Table of Contents

  • Technological progress is transforming societies, economies and people’s lives as never before. The way we work, learn, communicate and consume is being turned upside-down by digitalisation. As artificial intelligence and machine learning begin to reveal their potential, the new wave of change seems set to roll on for decades.

  • New digital technologies, including information and communication technologies (ICTs), artificial intelligence and robotics, are reshaping the way people live, work and learn. Digitalisation presents immense potential to boost productivity and improve well-being. It can give people more power over what they learn, where and when they work, and how they engage in society. However, it can also increase inequalities if some people or regions are left behind. By improving the skills of their populations, countries can ensure the new technologies translate into better outcomes for all. This requires a comprehensive and co-ordinated policy intervention, with skills-related policies as the cornerstone of this package.

  • Digitalisation transforms economies and societies, triggering new policy challenges. Countries’ preparedness to seize the benefits of digital transformation is largely dependent on the skills of their populations and the range of appropriate policies put in place, with skills-related policies as a cornerstone. This chapter proposes a scoreboard to capture countries’ performance in terms of skills, digital exposure and skills-related policy effort. It assesses the extent to which countries have been, are and will be able to make the most of digitalisation through their population’s skills. The chapter provides an overview of the publication. It investigates how policies, particularly those related to skills development and use, can shape the outcomes of digital transformation and ensure that the new technological wave leads to prosperity and better lives for all.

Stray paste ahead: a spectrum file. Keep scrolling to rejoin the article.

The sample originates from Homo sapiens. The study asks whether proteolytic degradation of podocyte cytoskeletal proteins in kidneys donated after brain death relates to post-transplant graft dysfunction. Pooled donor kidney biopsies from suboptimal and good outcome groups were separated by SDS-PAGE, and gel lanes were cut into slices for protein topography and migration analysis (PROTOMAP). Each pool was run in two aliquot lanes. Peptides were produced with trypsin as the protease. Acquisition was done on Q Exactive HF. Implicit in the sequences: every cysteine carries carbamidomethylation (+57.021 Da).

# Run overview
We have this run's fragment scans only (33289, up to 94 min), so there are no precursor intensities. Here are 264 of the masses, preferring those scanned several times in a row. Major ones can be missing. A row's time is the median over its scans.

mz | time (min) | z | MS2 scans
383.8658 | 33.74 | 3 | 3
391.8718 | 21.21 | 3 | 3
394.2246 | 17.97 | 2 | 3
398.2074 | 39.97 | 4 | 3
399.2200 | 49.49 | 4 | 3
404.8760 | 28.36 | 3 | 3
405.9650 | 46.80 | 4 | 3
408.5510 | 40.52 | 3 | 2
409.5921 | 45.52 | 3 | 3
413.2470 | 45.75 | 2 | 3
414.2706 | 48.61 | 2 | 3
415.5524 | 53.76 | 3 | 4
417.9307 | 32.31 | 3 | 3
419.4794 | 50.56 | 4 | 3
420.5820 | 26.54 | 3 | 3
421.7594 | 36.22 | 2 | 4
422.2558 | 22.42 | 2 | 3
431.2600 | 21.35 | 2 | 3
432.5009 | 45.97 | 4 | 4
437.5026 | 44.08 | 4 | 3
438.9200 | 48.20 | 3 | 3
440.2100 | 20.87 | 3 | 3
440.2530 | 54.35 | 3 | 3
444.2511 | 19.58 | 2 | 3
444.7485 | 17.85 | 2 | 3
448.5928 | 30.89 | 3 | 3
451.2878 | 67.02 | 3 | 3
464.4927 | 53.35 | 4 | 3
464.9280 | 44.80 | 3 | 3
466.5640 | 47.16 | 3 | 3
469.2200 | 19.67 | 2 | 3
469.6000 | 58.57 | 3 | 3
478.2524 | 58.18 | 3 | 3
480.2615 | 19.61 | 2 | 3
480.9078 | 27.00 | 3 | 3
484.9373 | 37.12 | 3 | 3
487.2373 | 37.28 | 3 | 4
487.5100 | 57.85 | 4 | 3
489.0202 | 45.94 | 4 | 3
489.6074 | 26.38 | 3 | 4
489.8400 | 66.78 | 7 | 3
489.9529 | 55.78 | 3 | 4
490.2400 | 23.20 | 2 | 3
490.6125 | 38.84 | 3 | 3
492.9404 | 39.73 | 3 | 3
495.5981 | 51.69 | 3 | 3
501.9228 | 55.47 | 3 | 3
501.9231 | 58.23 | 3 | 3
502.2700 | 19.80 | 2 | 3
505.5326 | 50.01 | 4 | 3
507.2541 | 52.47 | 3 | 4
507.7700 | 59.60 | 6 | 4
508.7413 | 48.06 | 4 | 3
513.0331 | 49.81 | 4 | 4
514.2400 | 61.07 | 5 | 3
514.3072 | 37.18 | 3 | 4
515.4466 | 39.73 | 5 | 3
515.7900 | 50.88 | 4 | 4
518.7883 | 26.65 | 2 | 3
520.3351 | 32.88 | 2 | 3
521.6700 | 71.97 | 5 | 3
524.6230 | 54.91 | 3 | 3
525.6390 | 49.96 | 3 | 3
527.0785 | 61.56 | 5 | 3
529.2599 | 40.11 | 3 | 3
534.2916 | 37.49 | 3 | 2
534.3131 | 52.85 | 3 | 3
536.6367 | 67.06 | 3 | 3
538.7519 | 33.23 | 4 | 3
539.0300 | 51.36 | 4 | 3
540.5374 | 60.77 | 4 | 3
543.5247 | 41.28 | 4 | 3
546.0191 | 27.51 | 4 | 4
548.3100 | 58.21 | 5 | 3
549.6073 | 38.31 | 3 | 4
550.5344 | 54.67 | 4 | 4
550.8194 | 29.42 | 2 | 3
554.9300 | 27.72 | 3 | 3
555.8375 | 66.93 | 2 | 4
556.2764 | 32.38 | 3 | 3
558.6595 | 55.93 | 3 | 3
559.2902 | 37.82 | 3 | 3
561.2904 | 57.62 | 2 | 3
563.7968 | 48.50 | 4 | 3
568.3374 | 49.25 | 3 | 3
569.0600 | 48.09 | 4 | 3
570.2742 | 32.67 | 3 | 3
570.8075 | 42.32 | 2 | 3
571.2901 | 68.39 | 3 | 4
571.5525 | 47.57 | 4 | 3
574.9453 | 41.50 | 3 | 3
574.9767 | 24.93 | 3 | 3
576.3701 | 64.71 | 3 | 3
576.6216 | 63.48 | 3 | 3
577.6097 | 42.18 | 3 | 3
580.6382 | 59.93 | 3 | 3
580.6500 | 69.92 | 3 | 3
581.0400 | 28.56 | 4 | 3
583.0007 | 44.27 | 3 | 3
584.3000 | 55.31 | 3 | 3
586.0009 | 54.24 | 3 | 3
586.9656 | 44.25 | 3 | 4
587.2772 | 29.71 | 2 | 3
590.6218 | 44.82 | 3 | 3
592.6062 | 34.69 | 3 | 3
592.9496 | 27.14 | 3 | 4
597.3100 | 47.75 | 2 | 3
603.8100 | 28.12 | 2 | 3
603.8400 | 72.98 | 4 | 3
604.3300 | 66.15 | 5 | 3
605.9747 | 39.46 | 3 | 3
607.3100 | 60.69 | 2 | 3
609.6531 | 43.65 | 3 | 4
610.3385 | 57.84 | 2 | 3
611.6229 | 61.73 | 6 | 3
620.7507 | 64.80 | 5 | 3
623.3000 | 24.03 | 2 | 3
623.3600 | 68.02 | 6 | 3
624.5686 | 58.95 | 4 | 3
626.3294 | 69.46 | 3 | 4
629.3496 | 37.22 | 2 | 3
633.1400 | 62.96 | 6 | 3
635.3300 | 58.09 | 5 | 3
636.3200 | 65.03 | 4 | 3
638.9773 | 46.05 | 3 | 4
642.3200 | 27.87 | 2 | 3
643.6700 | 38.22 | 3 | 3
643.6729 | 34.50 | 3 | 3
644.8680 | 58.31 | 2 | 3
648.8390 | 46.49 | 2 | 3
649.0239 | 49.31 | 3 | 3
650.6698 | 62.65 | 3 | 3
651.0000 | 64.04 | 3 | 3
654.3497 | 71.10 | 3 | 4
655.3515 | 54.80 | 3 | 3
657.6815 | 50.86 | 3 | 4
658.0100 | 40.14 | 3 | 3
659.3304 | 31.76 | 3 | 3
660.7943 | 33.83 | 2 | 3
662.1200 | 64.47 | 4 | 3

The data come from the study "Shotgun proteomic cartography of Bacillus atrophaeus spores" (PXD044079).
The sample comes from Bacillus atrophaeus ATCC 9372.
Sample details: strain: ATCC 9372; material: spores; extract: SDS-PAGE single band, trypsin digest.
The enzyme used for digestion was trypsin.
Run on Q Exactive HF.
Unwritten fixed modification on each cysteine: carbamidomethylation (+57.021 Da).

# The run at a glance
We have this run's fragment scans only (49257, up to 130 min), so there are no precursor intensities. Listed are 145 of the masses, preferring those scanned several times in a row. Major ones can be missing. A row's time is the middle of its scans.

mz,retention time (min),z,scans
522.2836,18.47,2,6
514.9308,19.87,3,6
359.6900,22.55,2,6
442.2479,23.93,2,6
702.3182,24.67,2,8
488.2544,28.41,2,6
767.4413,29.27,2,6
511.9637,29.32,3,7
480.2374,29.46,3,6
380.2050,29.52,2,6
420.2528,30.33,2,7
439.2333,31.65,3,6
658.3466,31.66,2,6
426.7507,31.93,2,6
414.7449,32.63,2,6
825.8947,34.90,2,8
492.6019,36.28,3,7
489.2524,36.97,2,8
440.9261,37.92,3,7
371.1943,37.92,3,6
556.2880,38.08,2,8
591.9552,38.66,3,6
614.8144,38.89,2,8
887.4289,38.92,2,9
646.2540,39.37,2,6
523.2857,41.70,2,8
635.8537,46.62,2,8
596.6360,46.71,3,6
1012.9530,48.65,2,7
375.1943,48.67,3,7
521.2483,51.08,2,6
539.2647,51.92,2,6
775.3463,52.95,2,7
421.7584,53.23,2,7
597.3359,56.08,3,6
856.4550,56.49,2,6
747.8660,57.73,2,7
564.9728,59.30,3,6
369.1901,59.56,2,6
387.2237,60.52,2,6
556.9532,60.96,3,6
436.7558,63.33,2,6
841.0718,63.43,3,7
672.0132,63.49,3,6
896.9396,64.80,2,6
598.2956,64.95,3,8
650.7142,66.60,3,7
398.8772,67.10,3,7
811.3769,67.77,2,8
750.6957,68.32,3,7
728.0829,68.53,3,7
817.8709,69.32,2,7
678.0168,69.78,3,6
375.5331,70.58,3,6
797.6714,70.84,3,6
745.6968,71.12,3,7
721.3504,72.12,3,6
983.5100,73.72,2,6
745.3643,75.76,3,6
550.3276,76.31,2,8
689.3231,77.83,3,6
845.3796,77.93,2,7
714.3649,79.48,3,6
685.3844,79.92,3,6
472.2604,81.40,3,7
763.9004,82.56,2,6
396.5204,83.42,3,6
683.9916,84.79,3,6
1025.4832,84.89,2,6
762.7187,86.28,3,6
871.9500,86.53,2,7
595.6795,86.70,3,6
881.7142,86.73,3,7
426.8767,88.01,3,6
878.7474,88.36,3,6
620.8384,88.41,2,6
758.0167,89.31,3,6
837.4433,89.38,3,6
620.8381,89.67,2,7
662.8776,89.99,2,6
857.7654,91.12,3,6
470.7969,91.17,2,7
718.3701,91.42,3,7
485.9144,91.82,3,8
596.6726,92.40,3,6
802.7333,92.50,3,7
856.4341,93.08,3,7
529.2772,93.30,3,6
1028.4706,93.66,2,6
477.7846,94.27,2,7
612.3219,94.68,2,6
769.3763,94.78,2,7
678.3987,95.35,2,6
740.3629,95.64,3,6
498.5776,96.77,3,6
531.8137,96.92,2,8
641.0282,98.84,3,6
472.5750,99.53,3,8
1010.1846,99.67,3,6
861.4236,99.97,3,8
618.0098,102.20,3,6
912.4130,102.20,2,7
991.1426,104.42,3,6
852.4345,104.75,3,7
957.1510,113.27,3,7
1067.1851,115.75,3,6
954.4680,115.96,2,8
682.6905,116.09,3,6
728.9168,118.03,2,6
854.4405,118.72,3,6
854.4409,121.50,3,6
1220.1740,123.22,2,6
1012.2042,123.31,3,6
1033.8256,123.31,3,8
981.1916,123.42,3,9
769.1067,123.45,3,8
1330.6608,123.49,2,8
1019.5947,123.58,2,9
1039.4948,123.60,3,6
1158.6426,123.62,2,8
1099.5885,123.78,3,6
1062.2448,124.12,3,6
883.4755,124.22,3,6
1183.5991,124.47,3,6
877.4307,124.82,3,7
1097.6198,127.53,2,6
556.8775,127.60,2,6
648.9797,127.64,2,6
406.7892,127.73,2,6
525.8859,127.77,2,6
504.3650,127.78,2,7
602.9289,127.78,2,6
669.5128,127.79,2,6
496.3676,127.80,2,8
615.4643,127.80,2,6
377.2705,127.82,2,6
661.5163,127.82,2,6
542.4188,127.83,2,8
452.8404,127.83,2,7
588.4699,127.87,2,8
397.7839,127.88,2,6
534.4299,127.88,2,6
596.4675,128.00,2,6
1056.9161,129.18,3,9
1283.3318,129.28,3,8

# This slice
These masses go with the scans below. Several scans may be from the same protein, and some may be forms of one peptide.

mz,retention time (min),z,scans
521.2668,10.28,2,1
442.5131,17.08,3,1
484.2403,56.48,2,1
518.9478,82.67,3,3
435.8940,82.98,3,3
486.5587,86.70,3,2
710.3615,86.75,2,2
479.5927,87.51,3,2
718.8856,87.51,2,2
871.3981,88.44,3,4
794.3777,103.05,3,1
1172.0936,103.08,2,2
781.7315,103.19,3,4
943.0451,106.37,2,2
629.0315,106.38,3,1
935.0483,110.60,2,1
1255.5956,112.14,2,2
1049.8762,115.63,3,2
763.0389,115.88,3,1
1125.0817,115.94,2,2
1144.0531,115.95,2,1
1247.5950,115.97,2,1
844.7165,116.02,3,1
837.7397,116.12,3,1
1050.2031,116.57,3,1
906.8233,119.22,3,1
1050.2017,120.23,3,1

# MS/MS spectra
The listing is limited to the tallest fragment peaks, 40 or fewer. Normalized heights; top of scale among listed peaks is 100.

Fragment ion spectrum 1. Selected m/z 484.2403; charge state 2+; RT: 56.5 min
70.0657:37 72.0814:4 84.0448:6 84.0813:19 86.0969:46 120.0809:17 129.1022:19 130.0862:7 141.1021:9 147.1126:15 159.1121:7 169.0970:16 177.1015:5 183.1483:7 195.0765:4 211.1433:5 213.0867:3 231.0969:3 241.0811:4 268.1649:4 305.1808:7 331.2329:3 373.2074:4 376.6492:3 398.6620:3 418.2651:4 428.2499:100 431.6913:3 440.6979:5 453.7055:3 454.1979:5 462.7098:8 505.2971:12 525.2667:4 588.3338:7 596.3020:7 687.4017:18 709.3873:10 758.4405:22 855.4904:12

• This chapter analyses how digitalisation modifies the skills needed and tasks performed by workers. Technology can replace workers in routine tasks that are easy to automate and complement workers in more cognitively demanding tasks that require creativity and problem solving. To investigate these links between digitalisation and workers’ skills and tasks, this chapter uses a new set of empirical analyses based on the Survey of Adult Skills (PIAAC). To successfully navigate the transition to a digital world of work and thrive in it – workers need not only digital skills but also a broad mix of skills, including cognitive and socio-emotional skills. In technology-related occupations, advanced digital skills are necessary. The chapter also assesses the extent to which digital transformation may affect countries and occupations that are lagging behind.